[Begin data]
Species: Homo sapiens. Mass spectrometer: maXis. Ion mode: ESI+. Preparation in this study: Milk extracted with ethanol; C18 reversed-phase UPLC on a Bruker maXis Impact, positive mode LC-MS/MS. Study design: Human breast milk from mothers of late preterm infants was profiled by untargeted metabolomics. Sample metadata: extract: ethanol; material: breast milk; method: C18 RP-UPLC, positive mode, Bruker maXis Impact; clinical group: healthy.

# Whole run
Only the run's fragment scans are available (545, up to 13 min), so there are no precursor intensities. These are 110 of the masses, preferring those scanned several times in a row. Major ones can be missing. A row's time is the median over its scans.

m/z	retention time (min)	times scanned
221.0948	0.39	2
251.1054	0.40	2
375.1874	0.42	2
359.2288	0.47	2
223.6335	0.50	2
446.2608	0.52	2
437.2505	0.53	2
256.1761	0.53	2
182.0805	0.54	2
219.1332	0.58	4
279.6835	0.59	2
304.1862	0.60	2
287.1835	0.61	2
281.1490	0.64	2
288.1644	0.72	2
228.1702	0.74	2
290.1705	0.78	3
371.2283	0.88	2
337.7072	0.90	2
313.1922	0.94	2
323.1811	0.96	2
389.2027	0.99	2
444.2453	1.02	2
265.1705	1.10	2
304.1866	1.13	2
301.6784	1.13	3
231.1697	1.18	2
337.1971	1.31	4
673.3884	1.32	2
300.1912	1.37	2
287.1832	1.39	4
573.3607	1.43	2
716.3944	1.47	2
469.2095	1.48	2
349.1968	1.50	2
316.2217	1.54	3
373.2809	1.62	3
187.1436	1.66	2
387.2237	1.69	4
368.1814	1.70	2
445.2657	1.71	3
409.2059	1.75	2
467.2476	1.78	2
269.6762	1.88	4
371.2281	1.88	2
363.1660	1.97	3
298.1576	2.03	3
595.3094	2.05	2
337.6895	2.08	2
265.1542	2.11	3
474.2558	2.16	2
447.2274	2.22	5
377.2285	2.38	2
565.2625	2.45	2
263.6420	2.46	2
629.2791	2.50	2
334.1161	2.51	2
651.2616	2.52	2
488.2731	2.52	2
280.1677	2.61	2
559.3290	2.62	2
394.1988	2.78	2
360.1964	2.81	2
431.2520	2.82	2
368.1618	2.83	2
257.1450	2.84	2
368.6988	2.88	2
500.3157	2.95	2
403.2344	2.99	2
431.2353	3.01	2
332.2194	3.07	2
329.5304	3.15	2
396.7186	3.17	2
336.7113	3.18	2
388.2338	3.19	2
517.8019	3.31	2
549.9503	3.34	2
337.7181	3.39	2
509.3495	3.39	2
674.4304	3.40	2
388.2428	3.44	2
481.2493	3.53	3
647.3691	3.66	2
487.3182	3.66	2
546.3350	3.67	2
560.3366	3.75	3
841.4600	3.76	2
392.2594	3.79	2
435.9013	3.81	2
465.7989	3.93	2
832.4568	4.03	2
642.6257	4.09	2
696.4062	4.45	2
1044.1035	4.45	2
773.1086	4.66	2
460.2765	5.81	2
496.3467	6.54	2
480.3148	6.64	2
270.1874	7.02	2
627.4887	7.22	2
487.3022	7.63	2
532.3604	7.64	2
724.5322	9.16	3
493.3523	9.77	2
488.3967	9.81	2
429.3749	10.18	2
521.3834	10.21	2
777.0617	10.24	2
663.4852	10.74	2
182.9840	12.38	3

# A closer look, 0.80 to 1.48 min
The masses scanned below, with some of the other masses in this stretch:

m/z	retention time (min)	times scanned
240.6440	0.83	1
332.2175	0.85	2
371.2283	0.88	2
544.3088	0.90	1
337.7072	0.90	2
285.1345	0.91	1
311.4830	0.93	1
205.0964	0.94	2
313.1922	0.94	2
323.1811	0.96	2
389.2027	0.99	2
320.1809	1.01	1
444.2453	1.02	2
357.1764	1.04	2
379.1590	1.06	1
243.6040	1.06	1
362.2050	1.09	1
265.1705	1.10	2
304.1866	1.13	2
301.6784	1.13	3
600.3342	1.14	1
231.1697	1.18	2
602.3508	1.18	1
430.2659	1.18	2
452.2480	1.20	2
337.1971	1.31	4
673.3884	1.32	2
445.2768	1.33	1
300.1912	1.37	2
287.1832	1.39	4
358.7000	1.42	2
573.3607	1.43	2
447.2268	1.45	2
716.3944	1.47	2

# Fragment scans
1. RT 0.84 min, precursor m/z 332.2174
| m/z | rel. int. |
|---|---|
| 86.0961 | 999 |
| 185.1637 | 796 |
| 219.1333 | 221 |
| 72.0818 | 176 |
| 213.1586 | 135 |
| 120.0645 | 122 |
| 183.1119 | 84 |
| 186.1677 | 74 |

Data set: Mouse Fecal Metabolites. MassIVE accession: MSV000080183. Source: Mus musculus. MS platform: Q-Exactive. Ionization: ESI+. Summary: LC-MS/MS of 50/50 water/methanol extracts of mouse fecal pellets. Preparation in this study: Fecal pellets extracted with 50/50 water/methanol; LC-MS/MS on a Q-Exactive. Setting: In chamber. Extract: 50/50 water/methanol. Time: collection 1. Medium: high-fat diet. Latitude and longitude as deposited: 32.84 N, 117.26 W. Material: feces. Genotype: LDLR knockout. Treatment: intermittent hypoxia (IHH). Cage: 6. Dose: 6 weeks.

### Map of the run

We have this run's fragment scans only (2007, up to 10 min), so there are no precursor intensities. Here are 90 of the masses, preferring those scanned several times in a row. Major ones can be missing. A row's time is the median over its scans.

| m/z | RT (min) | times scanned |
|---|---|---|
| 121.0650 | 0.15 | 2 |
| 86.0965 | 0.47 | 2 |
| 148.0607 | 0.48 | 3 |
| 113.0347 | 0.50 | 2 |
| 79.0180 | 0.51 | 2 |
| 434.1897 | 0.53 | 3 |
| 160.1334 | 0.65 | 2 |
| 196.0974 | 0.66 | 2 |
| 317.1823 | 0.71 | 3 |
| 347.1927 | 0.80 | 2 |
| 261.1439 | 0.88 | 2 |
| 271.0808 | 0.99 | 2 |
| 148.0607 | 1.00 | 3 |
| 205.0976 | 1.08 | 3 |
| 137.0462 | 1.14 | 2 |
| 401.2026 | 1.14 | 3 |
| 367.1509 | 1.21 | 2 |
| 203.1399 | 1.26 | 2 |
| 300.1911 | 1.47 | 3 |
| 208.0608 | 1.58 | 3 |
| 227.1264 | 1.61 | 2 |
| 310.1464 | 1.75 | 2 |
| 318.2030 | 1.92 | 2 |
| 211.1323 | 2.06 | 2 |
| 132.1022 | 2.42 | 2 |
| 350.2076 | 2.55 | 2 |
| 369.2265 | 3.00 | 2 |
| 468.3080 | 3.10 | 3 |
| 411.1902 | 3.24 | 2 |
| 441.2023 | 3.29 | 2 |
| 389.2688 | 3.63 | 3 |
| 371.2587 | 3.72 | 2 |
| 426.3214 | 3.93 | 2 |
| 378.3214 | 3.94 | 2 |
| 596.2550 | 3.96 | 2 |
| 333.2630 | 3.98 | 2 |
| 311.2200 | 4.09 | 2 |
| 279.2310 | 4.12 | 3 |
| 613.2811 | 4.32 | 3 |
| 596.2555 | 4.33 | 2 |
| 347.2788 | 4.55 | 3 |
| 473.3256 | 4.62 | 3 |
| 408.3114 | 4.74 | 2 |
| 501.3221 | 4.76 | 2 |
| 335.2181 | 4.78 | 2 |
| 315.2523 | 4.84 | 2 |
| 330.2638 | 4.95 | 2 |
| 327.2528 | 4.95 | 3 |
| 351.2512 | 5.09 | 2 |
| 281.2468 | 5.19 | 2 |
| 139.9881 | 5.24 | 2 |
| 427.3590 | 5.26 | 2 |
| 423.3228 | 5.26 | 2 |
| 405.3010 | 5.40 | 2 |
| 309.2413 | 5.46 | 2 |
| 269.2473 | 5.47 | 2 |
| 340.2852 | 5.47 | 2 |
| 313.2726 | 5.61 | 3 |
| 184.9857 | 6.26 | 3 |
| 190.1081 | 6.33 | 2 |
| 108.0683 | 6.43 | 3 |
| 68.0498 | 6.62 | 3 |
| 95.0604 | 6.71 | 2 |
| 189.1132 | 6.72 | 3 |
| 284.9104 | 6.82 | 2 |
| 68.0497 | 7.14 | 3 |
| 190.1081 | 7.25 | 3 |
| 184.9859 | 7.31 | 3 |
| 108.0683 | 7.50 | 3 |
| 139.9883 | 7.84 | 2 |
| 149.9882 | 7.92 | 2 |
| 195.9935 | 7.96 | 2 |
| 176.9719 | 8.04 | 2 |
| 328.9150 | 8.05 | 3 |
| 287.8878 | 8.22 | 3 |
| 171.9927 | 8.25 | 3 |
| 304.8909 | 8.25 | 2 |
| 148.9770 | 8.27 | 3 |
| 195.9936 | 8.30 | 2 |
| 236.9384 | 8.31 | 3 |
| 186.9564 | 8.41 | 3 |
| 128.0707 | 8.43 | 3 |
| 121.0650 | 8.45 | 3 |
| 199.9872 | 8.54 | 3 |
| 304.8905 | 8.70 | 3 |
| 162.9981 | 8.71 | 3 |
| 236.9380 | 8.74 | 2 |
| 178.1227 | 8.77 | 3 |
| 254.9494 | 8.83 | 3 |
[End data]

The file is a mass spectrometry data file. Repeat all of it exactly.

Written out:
Species: Homo sapiens. Mass spectrometer: maXis. Ion mode: ESI+. Preparation in this study: Milk extracted with ethanol; C18 reversed-phase UPLC on a Bruker maXis Impact, positive mode LC-MS/MS. Study design: Human breast milk from mothers of late preterm infants was profiled by untargeted metabolomics. Sample metadata: extract: ethanol; material: breast milk; method: C18 RP-UPLC, positive mode, Bruker maXis Impact; clinical group: healthy.

# Whole run
Only the run's fragment scans are available (545, up to 13 min), so there are no precursor intensities. These are 110 of the masses, preferring those scanned several times in a row. Major ones can be missing. A row's time is the median over its scans.

m/z	retention time (min)	times scanned
221.0948	0.39	2
251.1054	0.40	2
375.1874	0.42	2
359.2288	0.47	2
223.6335	0.50	2
446.2608	0.52	2
437.2505	0.53	2
256.1761	0.53	2
182.0805	0.54	2
219.1332	0.58	4
279.6835	0.59	2
304.1862	0.60	2
287.1835	0.61	2
281.1490	0.64	2
288.1644	0.72	2
228.1702	0.74	2
290.1705	0.78	3
371.2283	0.88	2
337.7072	0.90	2
313.1922	0.94	2
323.1811	0.96	2
389.2027	0.99	2
444.2453	1.02	2
265.1705	1.10	2
304.1866	1.13	2
301.6784	1.13	3
231.1697	1.18	2
337.1971	1.31	4
673.3884	1.32	2
300.1912	1.37	2
287.1832	1.39	4
573.3607	1.43	2
716.3944	1.47	2
469.2095	1.48	2
349.1968	1.50	2
316.2217	1.54	3
373.2809	1.62	3
187.1436	1.66	2
387.2237	1.69	4
368.1814	1.70	2
445.2657	1.71	3
409.2059	1.75	2
467.2476	1.78	2
269.6762	1.88	4
371.2281	1.88	2
363.1660	1.97	3
298.1576	2.03	3
595.3094	2.05	2
337.6895	2.08	2
265.1542	2.11	3
474.2558	2.16	2
447.2274	2.22	5
377.2285	2.38	2
565.2625	2.45	2
263.6420	2.46	2
629.2791	2.50	2
334.1161	2.51	2
651.2616	2.52	2
488.2731	2.52	2
280.1677	2.61	2
559.3290	2.62	2
394.1988	2.78	2
360.1964	2.81	2
431.2520	2.82	2
368.1618	2.83	2
257.1450	2.84	2
368.6988	2.88	2
500.3157	2.95	2
403.2344	2.99	2
431.2353	3.01	2
332.2194	3.07	2
329.5304	3.15	2
396.7186	3.17	2
336.7113	3.18	2
388.2338	3.19	2
517.8019	3.31	2
549.9503	3.34	2
337.7181	3.39	2
509.3495	3.39	2
674.4304	3.40	2
388.2428	3.44	2
481.2493	3.53	3
647.3691	3.66	2
487.3182	3.66	2
546.3350	3.67	2
560.3366	3.75	3
841.4600	3.76	2
392.2594	3.79	2
435.9013	3.81	2
465.7989	3.93	2
832.4568	4.03	2
642.6257	4.09	2
696.4062	4.45	2
1044.1035	4.45	2
773.1086	4.66	2
460.2765	5.81	2
496.3467	6.54	2
480.3148	6.64	2
270.1874	7.02	2
627.4887	7.22	2
487.3022	7.63	2
532.3604	7.64	2
724.5322	9.16	3
493.3523	9.77	2
488.3967	9.81	2
429.3749	10.18	2
521.3834	10.21	2
777.0617	10.24	2
663.4852	10.74	2
182.9840	12.38	3

# A closer look, 0.80 to 1.48 min
The masses scanned below, with some of the other masses in this stretch:

m/z	retention time (min)	times scanned
240.6440	0.83	1
332.2175	0.85	2
371.2283	0.88	2
544.3088	0.90	1
337.7072	0.90	2
285.1345	0.91	1
311.4830	0.93	1
205.0964	0.94	2
313.1922	0.94	2
323.1811	0.96	2
389.2027	0.99	2
320.1809	1.01	1
444.2453	1.02	2
357.1764	1.04	2
379.1590	1.06	1
243.6040	1.06	1
362.2050	1.09	1
265.1705	1.10	2
304.1866	1.13	2
301.6784	1.13	3
600.3342	1.14	1
231.1697	1.18	2
602.3508	1.18	1
430.2659	1.18	2
452.2480	1.20	2
337.1971	1.31	4
673.3884	1.32	2
445.2768	1.33	1
300.1912	1.37	2
287.1832	1.39	4
358.7000	1.42	2
573.3607	1.43	2
447.2268	1.45	2
716.3944	1.47	2

# Fragment scans
1. RT 0.84 min, precursor m/z 332.2174
| m/z | rel. int. |
|---|---|
| 86.0961 | 999 |
| 185.1637 | 796 |
| 219.1333 | 221 |
| 72.0818 | 176 |
| 213.1586 | 135 |
| 120.0645 | 122 |
| 183.1119 | 84 |
| 186.1677 | 74 |

Data set: Mouse Fecal Metabolites. MassIVE accession: MSV000080183. Source: Mus musculus. MS platform: Q-Exactive. Ionization: ESI+. Summary: LC-MS/MS of 50/50 water/methanol extracts of mouse fecal pellets. Preparation in this study: Fecal pellets extracted with 50/50 water/methanol; LC-MS/MS on a Q-Exactive. Setting: In chamber. Extract: 50/50 water/methanol. Time: collection 1. Medium: high-fat diet. Latitude and longitude as deposited: 32.84 N, 117.26 W. Material: feces. Genotype: LDLR knockout. Treatment: intermittent hypoxia (IHH). Cage: 6. Dose: 6 weeks.

### Map of the run

We have this run's fragment scans only (2007, up to 10 min), so there are no precursor intensities. Here are 90 of the masses, preferring those scanned several times in a row. Major ones can be missing. A row's time is the median over its scans.

| m/z | RT (min) | times scanned |
|---|---|---|
| 121.0650 | 0.15 | 2 |
| 86.0965 | 0.47 | 2 |
| 148.0607 | 0.48 | 3 |
| 113.0347 | 0.50 | 2 |
| 79.0180 | 0.51 | 2 |
| 434.1897 | 0.53 | 3 |
| 160.1334 | 0.65 | 2 |
| 196.0974 | 0.66 | 2 |
| 317.1823 | 0.71 | 3 |
| 347.1927 | 0.80 | 2 |
| 261.1439 | 0.88 | 2 |
| 271.0808 | 0.99 | 2 |
| 148.0607 | 1.00 | 3 |
| 205.0976 | 1.08 | 3 |
| 137.0462 | 1.14 | 2 |
| 401.2026 | 1.14 | 3 |
| 367.1509 | 1.21 | 2 |
| 203.1399 | 1.26 | 2 |
| 300.1911 | 1.47 | 3 |
| 208.0608 | 1.58 | 3 |
| 227.1264 | 1.61 | 2 |
| 310.1464 | 1.75 | 2 |
| 318.2030 | 1.92 | 2 |
| 211.1323 | 2.06 | 2 |
| 132.1022 | 2.42 | 2 |
| 350.2076 | 2.55 | 2 |
| 369.2265 | 3.00 | 2 |
| 468.3080 | 3.10 | 3 |
| 411.1902 | 3.24 | 2 |
| 441.2023 | 3.29 | 2 |
| 389.2688 | 3.63 | 3 |
| 371.2587 | 3.72 | 2 |
| 426.3214 | 3.93 | 2 |
| 378.3214 | 3.94 | 2 |
| 596.2550 | 3.96 | 2 |
| 333.2630 | 3.98 | 2 |
| 311.2200 | 4.09 | 2 |
| 279.2310 | 4.12 | 3 |
| 613.2811 | 4.32 | 3 |
| 596.2555 | 4.33 | 2 |
| 347.2788 | 4.55 | 3 |
| 473.3256 | 4.62 | 3 |
| 408.3114 | 4.74 | 2 |
| 501.3221 | 4.76 | 2 |
| 335.2181 | 4.78 | 2 |
| 315.2523 | 4.84 | 2 |
| 330.2638 | 4.95 | 2 |
| 327.2528 | 4.95 | 3 |
| 351.2512 | 5.09 | 2 |
| 281.2468 | 5.19 | 2 |
| 139.9881 | 5.24 | 2 |
| 427.3590 | 5.26 | 2 |
| 423.3228 | 5.26 | 2 |
| 405.3010 | 5.40 | 2 |
| 309.2413 | 5.46 | 2 |
| 269.2473 | 5.47 | 2 |
| 340.2852 | 5.47 | 2 |
| 313.2726 | 5.61 | 3 |
| 184.9857 | 6.26 | 3 |
| 190.1081 | 6.33 | 2 |
| 108.0683 | 6.43 | 3 |
| 68.0498 | 6.62 | 3 |
| 95.0604 | 6.71 | 2 |
| 189.1132 | 6.72 | 3 |
| 284.9104 | 6.82 | 2 |
| 68.0497 | 7.14 | 3 |
| 190.1081 | 7.25 | 3 |
| 184.9859 | 7.31 | 3 |
| 108.0683 | 7.50 | 3 |
| 139.9883 | 7.84 | 2 |
| 149.9882 | 7.92 | 2 |
| 195.9935 | 7.96 | 2 |
| 176.9719 | 8.04 | 2 |
| 328.9150 | 8.05 | 3 |
| 287.8878 | 8.22 | 3 |
| 171.9927 | 8.25 | 3 |
| 304.8909 | 8.25 | 2 |
| 148.9770 | 8.27 | 3 |
| 195.9936 | 8.30 | 2 |
| 236.9384 | 8.31 | 3 |
| 186.9564 | 8.41 | 3 |
| 128.0707 | 8.43 | 3 |
| 121.0650 | 8.45 | 3 |
| 199.9872 | 8.54 | 3 |
| 304.8905 | 8.70 | 3 |
| 162.9981 | 8.71 | 3 |
| 236.9380 | 8.74 | 2 |
| 178.1227 | 8.77 | 3 |
| 254.9494 | 8.83 | 3 |